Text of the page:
If you want to keep things seasonal, May is known as 'whisky month' in Scotland - a whole month dedicated to celebrating Scotland's national drink and saluting our city’s whisky-infused past!

 

The History of Gin in Edinburgh

Currently going through a boom in popularity, Scotland’s love affair with gin can be traced back to the 1700s and is largely associated with Leith. Not only was it already a thriving whisky industry in the area which meant there were skilled tradesmen in glass-making, coopering and warehousing, but as a dockside town which was relatively close to the Netherlands (Scotland’s most important trading partner at the time), there was easy access to spices and raw materials which were vital for gin production.

Pickerings Gin Stills

In 1777 there were 8 licensed distilleries in Edinburgh. There were also a huge number of unlicensed stills in operation too (thought to be around 400)!

Fast forward to 1826, and while gin was firmly established in Scotland, the liquid itself was still quite unpalatable. However, in 1826 Robert Stein of Edinburgh came up with an idea that would revolutionise gin production. His method of ‘continuous distillation’ increased the amount of potable gin that could be produced, as the fermented mash could flow continuously over the heat. The result was larger quantities of better quality gin, leading to the dry gin style that we know and love today.

Gin

* Did you know - Gin is made from juniper berries, but juniper is not a berry, it's actually a seed! Nearly all of the juniper used in gin-making is picked straight from the wild. During the plague years in the 14th century, doctors wore masks stuffed with juniper and people even began eating and drinking juniper, with the hopes it would fend off infection and disease.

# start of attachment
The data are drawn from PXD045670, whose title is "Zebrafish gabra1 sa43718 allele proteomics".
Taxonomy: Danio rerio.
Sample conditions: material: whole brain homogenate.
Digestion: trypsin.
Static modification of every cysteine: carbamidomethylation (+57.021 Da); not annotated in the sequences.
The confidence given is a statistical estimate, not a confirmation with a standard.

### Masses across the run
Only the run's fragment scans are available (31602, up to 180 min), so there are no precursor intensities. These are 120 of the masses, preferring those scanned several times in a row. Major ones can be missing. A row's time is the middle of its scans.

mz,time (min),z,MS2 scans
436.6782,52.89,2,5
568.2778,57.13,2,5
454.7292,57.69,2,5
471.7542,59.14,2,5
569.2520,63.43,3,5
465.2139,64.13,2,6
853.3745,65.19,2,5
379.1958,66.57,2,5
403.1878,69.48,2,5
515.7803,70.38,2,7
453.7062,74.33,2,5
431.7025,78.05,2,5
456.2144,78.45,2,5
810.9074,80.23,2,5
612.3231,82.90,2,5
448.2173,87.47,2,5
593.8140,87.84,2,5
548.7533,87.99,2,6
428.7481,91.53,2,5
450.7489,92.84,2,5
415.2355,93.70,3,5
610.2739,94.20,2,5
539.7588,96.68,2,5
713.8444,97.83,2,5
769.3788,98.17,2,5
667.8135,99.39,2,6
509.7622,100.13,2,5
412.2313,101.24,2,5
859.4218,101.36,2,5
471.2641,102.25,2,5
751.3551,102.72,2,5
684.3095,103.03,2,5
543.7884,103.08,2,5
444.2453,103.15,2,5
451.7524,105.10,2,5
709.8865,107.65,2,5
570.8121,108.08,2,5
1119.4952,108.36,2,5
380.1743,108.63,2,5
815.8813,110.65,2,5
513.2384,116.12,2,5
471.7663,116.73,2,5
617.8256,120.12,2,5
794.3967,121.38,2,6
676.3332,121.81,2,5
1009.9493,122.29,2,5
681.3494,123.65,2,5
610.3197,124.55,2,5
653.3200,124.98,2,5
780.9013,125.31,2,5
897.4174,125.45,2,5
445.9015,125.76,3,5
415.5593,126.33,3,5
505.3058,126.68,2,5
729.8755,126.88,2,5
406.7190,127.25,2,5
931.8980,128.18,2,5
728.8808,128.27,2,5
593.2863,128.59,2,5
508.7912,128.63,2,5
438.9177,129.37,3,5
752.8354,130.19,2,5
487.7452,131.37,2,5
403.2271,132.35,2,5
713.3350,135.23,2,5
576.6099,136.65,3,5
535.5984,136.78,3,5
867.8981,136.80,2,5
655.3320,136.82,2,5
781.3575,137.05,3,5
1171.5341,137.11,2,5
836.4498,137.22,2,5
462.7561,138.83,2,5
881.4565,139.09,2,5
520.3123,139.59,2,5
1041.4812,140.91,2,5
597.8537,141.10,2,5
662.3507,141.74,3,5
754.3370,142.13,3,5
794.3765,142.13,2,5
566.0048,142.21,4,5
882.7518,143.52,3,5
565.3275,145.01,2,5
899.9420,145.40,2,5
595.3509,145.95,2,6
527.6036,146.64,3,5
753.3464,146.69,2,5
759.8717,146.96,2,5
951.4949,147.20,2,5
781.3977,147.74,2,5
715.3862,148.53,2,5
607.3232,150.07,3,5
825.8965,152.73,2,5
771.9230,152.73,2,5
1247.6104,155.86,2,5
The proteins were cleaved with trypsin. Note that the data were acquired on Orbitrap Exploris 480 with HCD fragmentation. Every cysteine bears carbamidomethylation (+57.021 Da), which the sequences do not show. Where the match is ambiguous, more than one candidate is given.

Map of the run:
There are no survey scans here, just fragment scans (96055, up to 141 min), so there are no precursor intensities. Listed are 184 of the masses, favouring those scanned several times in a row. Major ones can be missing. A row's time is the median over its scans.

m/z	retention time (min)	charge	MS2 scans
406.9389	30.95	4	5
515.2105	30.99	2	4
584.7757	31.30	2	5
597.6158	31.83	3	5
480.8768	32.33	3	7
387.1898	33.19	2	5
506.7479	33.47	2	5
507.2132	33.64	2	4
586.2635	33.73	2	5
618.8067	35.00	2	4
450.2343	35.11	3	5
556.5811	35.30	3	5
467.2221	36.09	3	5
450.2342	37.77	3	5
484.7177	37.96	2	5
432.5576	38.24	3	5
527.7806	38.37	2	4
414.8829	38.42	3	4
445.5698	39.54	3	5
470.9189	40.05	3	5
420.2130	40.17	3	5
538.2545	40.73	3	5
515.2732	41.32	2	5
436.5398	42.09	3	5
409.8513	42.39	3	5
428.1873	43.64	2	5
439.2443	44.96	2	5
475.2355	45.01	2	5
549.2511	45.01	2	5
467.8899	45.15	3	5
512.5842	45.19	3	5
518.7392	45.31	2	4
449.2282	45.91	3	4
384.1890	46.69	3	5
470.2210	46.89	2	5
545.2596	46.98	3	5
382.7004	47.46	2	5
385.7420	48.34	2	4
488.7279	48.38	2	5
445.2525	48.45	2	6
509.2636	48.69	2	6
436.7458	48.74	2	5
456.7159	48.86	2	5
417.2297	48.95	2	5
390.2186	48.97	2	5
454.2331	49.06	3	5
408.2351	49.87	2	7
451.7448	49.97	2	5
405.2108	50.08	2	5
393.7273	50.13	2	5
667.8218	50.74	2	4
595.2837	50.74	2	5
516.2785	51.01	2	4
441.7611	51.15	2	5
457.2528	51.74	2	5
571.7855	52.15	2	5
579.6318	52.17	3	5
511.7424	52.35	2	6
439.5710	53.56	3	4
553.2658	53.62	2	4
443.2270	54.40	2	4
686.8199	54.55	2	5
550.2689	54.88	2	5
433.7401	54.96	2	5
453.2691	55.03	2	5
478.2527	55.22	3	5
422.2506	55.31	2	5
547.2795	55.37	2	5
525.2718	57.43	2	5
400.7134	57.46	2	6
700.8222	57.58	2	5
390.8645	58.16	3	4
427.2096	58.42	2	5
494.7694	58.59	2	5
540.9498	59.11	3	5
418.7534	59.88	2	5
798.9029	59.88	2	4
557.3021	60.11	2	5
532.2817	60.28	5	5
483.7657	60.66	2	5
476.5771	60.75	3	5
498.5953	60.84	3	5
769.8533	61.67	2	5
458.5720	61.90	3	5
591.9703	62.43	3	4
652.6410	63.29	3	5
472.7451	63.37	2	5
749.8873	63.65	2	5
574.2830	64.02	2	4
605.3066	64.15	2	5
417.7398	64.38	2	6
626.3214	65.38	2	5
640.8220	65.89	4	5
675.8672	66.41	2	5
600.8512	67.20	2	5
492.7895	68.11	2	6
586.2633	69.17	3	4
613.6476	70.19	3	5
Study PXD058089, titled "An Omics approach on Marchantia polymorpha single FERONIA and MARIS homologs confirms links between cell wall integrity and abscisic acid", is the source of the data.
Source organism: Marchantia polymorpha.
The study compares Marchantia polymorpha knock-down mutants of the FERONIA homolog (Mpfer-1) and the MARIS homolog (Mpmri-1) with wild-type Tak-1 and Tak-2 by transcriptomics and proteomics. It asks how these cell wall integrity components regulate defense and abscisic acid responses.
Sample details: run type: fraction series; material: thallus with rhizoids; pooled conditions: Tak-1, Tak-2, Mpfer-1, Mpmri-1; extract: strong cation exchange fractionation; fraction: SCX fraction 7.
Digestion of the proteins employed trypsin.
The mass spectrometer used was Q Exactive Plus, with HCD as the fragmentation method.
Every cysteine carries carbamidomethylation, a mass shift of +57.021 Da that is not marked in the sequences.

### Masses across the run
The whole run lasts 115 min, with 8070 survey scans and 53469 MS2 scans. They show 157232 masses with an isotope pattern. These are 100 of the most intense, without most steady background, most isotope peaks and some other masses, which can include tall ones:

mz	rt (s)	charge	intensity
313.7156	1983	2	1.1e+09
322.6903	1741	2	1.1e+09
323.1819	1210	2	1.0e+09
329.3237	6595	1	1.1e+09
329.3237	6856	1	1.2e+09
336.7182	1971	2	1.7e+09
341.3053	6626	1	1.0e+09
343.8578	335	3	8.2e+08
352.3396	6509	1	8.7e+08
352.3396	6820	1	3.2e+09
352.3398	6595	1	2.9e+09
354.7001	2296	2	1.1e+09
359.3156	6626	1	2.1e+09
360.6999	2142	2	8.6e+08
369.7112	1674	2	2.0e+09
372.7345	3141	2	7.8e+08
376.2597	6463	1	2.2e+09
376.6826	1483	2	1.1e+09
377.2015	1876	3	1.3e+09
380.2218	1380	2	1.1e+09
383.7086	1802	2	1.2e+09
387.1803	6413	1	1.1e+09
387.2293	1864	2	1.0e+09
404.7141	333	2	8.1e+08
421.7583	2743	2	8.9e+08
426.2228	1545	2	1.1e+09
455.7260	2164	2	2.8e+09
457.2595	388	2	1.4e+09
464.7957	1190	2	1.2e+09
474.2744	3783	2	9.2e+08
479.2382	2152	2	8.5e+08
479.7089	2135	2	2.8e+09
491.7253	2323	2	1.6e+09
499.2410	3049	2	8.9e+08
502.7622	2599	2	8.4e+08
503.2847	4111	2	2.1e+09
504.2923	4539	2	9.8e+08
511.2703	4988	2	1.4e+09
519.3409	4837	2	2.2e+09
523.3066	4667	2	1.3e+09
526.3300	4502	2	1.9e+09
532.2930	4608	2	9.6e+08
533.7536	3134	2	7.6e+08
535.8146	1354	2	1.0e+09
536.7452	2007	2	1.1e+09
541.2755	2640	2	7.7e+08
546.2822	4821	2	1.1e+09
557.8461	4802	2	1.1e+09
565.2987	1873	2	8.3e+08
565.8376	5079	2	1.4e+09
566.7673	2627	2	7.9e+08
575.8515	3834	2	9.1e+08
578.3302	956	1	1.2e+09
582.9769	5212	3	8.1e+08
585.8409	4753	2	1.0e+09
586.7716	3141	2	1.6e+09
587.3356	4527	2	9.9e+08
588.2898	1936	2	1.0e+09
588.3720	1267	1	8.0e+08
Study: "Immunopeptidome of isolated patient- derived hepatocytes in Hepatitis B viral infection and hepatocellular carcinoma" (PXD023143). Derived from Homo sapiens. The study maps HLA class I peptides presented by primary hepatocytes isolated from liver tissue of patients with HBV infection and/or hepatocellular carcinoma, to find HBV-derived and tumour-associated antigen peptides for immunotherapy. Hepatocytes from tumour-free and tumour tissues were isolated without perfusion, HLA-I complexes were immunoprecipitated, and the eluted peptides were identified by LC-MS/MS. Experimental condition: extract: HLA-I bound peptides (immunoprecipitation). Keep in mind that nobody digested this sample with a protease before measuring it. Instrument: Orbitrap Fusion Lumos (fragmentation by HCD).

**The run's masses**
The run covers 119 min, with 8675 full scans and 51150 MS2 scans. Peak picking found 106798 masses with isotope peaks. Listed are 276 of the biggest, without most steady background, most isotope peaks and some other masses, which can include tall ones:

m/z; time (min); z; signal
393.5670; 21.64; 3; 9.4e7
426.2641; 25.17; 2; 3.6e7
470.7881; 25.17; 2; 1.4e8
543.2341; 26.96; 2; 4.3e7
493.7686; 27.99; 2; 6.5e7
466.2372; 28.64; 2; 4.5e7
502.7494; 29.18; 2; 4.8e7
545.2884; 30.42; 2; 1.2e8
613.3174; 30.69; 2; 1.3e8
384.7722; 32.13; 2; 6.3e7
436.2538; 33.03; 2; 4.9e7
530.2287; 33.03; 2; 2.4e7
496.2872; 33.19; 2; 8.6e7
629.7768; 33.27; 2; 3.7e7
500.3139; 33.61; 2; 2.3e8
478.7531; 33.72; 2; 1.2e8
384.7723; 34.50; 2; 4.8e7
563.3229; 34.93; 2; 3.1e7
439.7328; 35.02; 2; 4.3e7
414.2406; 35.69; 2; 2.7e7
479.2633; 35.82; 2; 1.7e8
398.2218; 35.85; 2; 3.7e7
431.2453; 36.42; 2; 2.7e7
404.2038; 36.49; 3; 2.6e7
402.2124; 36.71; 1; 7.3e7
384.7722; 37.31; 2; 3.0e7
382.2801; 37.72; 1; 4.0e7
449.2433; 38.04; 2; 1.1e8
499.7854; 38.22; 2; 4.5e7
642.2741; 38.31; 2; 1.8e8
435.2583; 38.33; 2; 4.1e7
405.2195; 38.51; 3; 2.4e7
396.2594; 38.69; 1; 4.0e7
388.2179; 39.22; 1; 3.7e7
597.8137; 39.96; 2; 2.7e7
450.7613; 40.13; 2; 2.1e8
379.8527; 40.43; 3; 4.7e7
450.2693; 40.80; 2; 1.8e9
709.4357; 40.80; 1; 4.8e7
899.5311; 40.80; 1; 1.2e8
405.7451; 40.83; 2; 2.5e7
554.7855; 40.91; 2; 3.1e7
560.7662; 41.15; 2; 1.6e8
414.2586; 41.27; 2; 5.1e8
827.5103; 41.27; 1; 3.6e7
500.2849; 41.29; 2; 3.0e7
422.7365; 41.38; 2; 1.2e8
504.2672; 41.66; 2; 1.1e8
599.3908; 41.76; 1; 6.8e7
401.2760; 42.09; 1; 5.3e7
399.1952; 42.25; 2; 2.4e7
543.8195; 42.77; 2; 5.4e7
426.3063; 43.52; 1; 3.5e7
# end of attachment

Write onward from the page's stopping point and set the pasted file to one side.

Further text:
Sales continued to thrive until the late 1950s when vodka took over as the drink of choice. Gin sales slumped and by the mid-1970s there were no gin distilleries left in Edinburgh.

It wasn’t until the late 1980s that gin sales slowly started to recover. In 2009 a change of distilling regulation led to the current small-batch premium gin revolution and, in what has now become full-circle, today there are a growing number of gin distilleries in Edinburgh. Here are our top recommendations:

Port of Leith Distillery 

Established by two friends in 2017, Port of Leith Distillery is situated just a stone's throw from the Leith docks where gin production began all those years ago. They produce small batch spirits including sherry and Lind & Lime Gin. 2019 also saw the start of construction for their new, purpose-built distillery which will be over 5 floors and will become Scotland's first vertical distillery.

Edinburgh Gin 

EG Wee Wonders D

Since launching in 2010, Edinburgh Gin has been committed to the art and science of distilling and creating innovative, award-winning gins. Their delicious range of small-batch gin are all produced at their West End and Leith distilleries.

Pickering's Gin 

Pickerings

Opened in 2013, Pickering’s multi-award winning gin is based on an original 1947 recipe. Hand crafted at Summerhall Distillery, formerly the Small Animal Hospital of the Dick Vet School, you can also pop next door to the Royal Dick bar for a refreshing Pickering's and tonic straight from the gin tap.